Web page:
When President Donald Trump needed an ambassador to represent the United States in Romania, he enlisted a real estate lawyer who was a member of one of his private golf clubs. For South Africa and the Dominican Republic, he tapped longtime members of his private Mar-a-Lago resort in Palm Beach, Florida. To represent the U.S. government in Hungary, he chose a man from another Florida club operated by the president’s private companies (https://www.usatoday.com/story/news/investigations/2019/02/08/donald-trump-picks-ambassadors-golf-club-mar-lago-members/2748260002/). Ambassadorships long have been among Washington’s choicest political prizes, and presidents frequently award them to friends, political allies and campaign donors. “There was always a country club mentality with some of this,” said Scott Amey, general counsel for the Project on Government Oversight, a nonpartisan group that investigates government ethics. The difference now is that the president also is the country club’s proprietor, and he has handed out foreign postings and other government jobs to his paying customers.

Newsline: Venezuelan Embassy in the U.S. in Limbo

Situated adjacent to the National Park Service’s C&O Canal Park, the Embassy of the Bolivarian Republic of Venezuela sits empty at 1099 30th St. NW — less than two blocks from the Potomac River — in Georgetown. With National Assembly leader Juan Guaidó recognized by the United States as the president of Venezuela, incumbent president Nicolás Maduro ordered the closure of the D.C. embassy and all Venezuelan consulates in the United States. As the face-off between Guaidó and Maduro continues, the new Venezuelan ambassador to the United States, Carlos Vecchio, cannot go to the 30th Street embassy, which is directly across from The Georgetowner Newspaper’s address. The back door of the embassy faces the St. James Place residence, which also fronts on 29th Street (https://georgetowner.com/articles/2019/02/06/venezuelan-embassy-limbo/). The seeming deserted building posted signs that read “no Consular Service until further notice” and a note to postal workers and delivery services asks them to ring the door bell and wait for a response. As for ascertaining the status of properties in the U.S. owned by Venezuela as well as its D.C. embassy building, Vecchio told the press last week, “We are working on that, and I hope we can have this resolved in the days to come.”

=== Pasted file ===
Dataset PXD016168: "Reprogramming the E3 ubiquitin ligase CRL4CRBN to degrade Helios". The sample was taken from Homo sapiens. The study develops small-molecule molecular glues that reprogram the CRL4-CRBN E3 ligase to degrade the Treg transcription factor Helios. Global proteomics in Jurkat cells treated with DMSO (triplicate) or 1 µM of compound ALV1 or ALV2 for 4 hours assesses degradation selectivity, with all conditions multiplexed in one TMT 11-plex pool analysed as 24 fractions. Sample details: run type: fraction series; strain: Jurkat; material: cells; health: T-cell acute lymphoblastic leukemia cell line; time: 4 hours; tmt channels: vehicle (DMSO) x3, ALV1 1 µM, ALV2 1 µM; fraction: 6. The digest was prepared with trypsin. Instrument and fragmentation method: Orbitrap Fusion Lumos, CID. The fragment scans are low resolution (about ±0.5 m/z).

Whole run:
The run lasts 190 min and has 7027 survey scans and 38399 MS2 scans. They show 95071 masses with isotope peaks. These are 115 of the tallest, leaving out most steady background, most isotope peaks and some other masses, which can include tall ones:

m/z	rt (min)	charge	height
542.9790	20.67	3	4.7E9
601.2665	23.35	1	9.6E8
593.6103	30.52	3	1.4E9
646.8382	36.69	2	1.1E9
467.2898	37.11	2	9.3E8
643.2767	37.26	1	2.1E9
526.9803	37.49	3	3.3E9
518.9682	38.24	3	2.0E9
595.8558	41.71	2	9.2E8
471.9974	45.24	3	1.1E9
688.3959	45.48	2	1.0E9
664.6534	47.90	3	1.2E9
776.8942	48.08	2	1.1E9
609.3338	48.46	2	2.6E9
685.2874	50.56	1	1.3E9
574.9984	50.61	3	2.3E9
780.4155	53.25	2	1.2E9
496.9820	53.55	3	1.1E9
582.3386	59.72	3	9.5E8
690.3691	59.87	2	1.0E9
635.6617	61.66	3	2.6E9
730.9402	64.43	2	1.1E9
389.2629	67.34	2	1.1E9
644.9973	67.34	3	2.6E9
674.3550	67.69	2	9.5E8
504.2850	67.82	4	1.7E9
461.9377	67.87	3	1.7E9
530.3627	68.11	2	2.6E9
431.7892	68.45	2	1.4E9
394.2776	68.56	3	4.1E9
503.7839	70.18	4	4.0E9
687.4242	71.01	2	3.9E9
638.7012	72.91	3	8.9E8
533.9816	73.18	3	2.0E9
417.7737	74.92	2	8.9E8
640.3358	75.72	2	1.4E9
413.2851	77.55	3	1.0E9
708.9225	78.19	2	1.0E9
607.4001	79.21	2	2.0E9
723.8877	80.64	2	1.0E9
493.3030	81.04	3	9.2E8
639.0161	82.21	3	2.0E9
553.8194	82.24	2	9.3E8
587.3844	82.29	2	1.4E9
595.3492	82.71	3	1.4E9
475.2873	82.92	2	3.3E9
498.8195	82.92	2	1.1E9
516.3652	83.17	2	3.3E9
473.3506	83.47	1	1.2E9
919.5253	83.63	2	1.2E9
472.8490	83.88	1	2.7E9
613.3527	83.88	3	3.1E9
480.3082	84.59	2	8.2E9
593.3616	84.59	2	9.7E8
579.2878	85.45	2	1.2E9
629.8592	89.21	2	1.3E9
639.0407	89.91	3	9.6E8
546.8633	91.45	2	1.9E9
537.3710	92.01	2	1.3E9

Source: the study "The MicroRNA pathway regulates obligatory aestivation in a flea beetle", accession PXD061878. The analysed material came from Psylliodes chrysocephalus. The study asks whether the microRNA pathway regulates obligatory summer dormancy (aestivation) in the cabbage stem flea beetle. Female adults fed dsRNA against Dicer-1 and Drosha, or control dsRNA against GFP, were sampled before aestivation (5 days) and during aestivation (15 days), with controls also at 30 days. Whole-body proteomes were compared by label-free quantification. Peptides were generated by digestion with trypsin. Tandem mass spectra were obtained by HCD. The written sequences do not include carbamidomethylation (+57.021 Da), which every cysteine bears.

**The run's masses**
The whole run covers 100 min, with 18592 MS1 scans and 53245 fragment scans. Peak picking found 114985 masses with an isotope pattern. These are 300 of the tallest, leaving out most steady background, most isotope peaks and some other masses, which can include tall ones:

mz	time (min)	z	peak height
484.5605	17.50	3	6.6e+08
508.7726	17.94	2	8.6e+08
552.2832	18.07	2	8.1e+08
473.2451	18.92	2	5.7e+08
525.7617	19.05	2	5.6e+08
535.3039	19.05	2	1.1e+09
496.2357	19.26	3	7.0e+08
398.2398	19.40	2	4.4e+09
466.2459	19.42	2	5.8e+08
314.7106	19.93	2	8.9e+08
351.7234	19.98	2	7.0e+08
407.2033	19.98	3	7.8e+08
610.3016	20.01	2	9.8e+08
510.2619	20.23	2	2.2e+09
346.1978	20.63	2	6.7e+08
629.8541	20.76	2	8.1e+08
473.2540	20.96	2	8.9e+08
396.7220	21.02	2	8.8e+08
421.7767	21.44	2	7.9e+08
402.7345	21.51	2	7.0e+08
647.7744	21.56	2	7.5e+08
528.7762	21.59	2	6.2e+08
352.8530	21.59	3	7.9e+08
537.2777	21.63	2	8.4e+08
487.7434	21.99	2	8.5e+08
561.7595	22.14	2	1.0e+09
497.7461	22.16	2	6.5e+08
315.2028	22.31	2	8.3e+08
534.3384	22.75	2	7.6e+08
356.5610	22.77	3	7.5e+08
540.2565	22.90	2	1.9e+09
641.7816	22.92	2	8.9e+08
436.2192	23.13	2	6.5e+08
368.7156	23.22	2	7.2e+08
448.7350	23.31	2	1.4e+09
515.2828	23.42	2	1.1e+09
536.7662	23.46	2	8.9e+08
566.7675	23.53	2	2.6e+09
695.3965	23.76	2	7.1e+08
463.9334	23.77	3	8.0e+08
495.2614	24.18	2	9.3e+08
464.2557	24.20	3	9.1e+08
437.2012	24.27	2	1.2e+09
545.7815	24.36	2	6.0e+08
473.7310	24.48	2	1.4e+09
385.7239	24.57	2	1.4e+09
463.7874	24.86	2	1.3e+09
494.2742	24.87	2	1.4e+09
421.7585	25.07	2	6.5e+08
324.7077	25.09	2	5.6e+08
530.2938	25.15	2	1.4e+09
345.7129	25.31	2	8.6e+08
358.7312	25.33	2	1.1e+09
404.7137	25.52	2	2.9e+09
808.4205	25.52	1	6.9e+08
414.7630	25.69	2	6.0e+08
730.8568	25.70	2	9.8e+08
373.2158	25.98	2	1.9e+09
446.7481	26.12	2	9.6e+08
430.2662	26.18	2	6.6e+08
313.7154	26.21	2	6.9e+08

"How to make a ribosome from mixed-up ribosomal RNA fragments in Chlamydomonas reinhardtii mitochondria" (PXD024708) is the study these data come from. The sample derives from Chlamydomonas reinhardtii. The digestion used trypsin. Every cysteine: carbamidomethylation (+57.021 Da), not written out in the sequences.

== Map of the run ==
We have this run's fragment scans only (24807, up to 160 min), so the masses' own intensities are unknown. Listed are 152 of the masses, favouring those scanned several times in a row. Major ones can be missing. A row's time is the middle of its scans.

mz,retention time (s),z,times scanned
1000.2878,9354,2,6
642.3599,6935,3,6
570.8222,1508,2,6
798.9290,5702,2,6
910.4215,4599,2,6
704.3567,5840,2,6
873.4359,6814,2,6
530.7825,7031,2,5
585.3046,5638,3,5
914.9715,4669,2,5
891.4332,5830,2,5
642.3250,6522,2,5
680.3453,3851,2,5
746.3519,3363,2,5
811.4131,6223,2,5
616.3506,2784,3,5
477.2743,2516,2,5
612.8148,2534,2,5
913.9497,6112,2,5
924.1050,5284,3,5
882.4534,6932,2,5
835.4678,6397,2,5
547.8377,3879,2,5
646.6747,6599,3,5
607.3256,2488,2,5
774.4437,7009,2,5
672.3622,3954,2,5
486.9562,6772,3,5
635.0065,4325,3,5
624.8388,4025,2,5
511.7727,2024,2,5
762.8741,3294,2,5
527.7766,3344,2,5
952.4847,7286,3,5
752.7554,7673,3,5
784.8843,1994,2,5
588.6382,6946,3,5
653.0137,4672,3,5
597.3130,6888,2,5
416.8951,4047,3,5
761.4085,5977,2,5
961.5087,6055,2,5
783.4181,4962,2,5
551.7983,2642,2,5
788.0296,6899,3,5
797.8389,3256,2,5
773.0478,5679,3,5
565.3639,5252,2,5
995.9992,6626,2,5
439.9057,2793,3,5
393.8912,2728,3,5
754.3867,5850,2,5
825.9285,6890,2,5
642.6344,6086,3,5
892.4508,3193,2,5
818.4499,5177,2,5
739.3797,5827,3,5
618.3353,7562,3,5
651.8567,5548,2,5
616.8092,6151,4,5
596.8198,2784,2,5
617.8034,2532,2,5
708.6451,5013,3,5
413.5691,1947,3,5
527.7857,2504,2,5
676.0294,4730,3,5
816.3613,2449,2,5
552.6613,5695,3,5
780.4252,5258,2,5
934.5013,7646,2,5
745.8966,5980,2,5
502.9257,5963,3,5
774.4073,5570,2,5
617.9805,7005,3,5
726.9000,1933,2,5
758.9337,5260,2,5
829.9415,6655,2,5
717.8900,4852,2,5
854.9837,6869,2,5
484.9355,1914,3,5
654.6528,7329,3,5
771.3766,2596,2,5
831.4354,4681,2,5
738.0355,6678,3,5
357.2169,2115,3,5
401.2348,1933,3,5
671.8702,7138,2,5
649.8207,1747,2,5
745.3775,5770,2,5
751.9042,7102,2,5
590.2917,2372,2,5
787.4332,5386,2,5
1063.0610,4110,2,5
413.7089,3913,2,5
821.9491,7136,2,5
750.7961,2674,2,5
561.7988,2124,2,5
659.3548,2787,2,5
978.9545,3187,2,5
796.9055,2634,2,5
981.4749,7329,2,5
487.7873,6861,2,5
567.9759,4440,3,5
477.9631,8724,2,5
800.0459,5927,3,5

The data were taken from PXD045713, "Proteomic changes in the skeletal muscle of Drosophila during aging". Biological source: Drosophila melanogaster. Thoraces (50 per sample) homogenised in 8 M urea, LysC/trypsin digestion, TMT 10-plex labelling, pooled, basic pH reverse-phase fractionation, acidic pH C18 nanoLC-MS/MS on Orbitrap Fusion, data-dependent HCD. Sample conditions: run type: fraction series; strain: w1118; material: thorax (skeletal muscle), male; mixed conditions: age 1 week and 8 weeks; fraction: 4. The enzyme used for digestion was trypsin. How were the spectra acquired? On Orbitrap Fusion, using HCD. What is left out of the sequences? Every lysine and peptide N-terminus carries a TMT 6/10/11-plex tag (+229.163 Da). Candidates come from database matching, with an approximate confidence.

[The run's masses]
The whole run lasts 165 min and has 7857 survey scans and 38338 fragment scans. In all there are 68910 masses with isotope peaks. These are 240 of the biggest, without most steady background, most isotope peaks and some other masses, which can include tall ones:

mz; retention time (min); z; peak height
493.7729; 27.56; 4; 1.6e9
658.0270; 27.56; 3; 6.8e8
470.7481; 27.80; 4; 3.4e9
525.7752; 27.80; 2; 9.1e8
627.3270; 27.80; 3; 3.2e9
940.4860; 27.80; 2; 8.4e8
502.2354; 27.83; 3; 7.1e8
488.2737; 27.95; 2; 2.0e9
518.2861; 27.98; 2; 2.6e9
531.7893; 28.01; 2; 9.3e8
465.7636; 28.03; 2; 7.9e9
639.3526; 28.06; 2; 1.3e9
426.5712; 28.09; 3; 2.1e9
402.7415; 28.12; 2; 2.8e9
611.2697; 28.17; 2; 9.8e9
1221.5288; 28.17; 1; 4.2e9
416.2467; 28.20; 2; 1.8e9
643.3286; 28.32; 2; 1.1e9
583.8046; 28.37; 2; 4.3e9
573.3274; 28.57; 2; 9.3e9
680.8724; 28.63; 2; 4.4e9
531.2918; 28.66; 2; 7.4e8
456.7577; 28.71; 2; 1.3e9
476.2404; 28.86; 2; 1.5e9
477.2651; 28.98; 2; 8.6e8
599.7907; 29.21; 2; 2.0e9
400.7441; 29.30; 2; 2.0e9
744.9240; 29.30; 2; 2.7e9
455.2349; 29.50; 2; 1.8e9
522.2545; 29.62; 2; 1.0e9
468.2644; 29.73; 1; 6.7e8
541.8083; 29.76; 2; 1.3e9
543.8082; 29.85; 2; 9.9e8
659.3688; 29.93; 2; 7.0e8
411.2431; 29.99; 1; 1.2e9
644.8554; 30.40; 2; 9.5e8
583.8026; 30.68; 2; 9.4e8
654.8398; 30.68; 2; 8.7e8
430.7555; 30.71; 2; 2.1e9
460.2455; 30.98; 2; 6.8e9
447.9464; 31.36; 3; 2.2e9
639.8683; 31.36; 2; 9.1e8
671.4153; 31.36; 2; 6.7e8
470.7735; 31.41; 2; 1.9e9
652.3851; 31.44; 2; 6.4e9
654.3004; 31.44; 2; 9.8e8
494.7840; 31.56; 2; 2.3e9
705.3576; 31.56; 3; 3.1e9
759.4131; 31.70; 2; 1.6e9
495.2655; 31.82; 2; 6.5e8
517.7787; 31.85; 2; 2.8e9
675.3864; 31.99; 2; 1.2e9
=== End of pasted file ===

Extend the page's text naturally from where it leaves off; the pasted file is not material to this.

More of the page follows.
Newsline: Foreign Ministers, Diplomats To Meet In Washington For Talks On Islamic State

Diplomats and foreign ministers from around the world meet in Washington for high-level talks on the fight against Islamic State militants. The February 6 meeting, hosted by Secretary of State Mike Pompeo, follows President Donald Trump’s controversial decision to pull U.S. troops out of Syria (https://www.rferl.org/a/diplomat-meeting-isis-coalition/29753913.html). That decision was criticized by U.S. allies and sparked concern about a power vacuum in Syria, and the possibility that fighters from Islamic State, also known as ISIS, could regroup. The daylong meeting features officials from the 79-member Global Coalition to Defeat ISIS, which the United States assembled in 2014 as the militant groups seized vast territories of Syria and Iraq. Ahead of the meeting, U.S. officials said the meeting was focusing on what they said was Islamic State’s imminent “territorial defeat.” In December, Trump announced he was withdrawing the 2,000-strong U.S. force from Syria and he declared the defeat of the Islamic State group. The U.S. envoy spearheading the coalition, Brett McGurk, resigned in protest over Trump’s decision and voiced fears for Syria’s future.

Newsline: Suspect In U.S. Consulate Shooting In Turkey Arrested

A suspect in an armed attack on the U.S. Consulate in Istanbul nearly four years ago has been arrested by Turkish security forces. Hatice Kilic, a member of a far-left militant group, was detained in the Avcilar district of Istanbul, the local governor’s office said. Two women fired on the consulate building in the August 2015 attack. One of them was arrested at the time but Kilic remained at large, with a 1.5 million-lira ($290,000) bounty for information leading to her arrest. The Revolutionary People’s Liberation Army-Front (DHKP-C), considered a terrorist organization by the United States and Turkey, said at the time it was behind the attack. It said the United States was the “arch-enemy” of the Middle East and the world.

https://www.rferl.org/a/suspect-in-us-consulate-shooting-in-turkey-arrested/29747894.html